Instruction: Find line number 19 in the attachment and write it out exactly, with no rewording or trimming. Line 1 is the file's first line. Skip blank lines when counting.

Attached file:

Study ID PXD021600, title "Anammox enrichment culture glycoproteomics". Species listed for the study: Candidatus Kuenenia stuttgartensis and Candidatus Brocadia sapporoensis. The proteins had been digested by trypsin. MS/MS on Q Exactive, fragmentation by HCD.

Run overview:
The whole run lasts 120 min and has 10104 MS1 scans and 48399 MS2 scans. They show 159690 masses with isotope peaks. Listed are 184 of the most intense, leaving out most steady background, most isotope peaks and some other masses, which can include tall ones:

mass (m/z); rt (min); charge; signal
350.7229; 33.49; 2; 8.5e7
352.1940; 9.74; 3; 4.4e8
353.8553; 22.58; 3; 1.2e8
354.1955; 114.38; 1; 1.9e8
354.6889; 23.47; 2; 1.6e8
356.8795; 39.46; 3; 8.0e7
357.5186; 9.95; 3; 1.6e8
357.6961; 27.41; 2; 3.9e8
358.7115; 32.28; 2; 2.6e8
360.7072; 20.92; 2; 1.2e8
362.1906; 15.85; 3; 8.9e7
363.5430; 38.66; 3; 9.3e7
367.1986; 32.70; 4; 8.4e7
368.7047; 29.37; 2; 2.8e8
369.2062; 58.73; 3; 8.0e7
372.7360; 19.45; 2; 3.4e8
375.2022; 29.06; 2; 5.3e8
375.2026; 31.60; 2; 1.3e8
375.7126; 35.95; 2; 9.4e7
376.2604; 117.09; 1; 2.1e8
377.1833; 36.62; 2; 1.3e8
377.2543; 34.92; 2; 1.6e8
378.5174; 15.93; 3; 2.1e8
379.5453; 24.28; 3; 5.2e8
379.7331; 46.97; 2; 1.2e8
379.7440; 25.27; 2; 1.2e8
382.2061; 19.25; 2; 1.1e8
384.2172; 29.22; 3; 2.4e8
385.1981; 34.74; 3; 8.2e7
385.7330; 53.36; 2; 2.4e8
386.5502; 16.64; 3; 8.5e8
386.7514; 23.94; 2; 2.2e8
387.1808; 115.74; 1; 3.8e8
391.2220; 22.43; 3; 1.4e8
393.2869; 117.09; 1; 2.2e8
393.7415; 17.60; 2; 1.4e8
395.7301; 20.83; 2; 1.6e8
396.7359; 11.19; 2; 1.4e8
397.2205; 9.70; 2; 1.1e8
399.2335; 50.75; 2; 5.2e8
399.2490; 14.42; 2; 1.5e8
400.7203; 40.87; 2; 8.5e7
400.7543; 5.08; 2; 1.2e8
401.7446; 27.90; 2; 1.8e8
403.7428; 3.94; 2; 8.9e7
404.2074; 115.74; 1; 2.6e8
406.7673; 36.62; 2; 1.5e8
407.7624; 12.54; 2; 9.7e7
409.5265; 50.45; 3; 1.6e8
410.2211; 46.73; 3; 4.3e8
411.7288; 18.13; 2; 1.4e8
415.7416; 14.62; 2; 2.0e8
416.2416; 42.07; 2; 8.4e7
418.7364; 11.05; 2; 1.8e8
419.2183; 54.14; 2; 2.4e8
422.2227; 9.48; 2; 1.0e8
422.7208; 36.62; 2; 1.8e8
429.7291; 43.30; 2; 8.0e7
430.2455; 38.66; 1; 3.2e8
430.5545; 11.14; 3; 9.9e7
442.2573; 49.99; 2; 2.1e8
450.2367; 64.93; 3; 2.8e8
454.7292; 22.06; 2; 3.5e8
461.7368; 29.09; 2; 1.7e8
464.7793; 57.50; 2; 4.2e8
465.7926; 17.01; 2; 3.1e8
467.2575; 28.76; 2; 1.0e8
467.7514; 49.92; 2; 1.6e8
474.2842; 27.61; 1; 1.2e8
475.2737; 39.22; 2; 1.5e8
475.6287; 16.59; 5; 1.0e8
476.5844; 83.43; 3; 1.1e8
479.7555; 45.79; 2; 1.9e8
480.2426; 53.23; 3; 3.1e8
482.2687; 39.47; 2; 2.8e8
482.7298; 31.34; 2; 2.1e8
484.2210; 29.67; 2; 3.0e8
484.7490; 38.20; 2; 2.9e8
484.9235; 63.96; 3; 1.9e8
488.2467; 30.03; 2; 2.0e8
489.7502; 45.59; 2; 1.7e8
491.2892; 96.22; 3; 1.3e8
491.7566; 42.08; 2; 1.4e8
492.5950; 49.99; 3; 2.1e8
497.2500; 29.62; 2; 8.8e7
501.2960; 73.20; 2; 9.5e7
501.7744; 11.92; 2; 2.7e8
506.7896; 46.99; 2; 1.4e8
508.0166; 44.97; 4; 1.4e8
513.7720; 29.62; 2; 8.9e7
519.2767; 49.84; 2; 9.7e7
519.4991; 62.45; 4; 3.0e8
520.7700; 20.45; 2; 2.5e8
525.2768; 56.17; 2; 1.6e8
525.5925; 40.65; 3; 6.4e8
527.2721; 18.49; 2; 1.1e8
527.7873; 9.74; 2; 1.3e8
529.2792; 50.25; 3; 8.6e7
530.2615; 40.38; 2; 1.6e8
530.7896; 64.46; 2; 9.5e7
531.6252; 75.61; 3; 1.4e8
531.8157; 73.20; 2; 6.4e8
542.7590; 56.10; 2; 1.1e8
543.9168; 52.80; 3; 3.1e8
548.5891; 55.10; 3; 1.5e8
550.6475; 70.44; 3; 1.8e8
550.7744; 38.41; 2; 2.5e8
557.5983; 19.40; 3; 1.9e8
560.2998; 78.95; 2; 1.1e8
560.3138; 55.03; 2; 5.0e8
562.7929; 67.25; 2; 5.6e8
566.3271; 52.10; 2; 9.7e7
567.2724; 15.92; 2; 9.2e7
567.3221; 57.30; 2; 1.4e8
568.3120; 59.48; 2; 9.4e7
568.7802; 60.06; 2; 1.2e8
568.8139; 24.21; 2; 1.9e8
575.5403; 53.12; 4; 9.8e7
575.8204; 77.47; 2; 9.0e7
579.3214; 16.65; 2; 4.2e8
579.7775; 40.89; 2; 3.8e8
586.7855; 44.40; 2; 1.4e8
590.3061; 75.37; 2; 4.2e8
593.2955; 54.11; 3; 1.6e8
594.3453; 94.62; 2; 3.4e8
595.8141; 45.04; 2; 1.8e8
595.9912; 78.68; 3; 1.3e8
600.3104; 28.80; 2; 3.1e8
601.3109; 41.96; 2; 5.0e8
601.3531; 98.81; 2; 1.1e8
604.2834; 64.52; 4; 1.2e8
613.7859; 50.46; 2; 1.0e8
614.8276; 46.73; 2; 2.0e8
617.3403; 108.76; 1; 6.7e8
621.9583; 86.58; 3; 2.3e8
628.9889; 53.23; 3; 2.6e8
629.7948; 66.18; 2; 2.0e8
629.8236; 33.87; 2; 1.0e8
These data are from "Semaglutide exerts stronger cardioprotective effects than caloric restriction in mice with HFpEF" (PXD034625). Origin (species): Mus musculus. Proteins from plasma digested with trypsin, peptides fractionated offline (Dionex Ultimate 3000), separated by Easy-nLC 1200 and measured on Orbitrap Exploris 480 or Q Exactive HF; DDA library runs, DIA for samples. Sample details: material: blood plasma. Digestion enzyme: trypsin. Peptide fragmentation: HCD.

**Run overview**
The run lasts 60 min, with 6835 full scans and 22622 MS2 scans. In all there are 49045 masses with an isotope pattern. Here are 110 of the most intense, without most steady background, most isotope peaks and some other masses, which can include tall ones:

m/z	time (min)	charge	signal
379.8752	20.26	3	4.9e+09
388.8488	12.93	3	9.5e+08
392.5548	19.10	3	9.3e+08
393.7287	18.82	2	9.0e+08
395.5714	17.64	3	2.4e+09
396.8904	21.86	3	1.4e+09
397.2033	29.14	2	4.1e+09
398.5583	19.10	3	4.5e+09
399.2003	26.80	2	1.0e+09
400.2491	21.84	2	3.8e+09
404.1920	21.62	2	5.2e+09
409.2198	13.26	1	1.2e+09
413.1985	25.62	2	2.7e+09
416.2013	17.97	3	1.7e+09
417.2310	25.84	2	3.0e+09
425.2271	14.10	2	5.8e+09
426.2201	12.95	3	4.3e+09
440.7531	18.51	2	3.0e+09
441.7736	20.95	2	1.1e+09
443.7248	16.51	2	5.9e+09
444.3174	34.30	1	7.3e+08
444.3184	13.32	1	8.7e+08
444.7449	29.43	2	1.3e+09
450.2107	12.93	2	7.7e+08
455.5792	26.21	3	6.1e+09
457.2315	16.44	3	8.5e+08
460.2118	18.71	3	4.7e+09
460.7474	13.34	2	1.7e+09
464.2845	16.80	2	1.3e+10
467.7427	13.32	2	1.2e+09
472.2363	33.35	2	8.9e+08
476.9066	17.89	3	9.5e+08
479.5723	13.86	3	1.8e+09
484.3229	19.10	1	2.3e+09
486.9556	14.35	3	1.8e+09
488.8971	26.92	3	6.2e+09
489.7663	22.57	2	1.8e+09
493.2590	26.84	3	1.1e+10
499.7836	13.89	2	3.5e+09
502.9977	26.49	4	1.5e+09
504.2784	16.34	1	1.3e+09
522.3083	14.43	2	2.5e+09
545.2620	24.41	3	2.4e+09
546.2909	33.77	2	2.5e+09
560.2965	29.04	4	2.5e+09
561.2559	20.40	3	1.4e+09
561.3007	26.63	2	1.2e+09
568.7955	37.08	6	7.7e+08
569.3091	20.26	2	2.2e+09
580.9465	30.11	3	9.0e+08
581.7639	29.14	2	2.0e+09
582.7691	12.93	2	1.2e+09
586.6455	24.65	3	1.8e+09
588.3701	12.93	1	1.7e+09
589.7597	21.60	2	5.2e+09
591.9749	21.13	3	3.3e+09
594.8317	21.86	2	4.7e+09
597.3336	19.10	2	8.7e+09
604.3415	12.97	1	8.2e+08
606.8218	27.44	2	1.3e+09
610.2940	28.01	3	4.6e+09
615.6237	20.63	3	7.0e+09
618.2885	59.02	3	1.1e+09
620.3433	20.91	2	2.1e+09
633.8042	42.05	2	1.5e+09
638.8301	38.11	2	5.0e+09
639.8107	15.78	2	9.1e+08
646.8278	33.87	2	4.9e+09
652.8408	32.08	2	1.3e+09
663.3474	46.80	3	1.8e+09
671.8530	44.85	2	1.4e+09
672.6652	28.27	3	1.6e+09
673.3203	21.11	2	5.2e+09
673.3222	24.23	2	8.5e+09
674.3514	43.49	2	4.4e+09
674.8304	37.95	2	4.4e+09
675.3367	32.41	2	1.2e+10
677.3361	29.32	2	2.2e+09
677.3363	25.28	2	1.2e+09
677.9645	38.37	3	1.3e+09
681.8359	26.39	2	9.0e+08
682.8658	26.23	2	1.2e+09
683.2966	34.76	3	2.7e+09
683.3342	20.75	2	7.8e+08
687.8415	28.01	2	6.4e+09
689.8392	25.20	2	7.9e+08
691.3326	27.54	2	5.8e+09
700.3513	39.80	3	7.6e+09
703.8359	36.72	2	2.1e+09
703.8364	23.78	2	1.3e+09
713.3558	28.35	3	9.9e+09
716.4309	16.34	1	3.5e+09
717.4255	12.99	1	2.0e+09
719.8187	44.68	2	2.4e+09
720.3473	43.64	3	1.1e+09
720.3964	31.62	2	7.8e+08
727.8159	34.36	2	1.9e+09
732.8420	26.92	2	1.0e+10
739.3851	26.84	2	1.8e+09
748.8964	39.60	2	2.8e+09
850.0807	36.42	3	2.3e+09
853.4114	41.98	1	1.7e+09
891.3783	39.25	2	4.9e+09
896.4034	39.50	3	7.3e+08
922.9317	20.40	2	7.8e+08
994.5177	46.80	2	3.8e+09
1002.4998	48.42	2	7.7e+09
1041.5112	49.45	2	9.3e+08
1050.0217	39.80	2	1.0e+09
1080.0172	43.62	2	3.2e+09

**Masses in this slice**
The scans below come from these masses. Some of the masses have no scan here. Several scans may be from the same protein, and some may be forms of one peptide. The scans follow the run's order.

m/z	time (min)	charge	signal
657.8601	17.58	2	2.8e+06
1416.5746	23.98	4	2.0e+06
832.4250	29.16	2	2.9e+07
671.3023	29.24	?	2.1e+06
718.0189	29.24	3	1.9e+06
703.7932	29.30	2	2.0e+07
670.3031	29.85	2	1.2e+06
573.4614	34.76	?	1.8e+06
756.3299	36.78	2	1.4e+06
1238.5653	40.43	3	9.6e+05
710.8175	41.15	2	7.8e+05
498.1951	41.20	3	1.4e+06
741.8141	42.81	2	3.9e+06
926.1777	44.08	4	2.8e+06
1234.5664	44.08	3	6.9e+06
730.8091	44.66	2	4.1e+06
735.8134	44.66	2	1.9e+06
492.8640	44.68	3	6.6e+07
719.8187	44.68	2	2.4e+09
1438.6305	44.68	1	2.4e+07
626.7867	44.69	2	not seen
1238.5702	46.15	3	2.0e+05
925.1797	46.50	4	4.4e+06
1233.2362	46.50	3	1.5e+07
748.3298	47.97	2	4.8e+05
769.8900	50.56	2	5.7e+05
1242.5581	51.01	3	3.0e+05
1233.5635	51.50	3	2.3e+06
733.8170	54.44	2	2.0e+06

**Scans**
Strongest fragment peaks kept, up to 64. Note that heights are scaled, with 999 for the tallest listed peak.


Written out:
369.2062; 58.73; 3; 8.0e7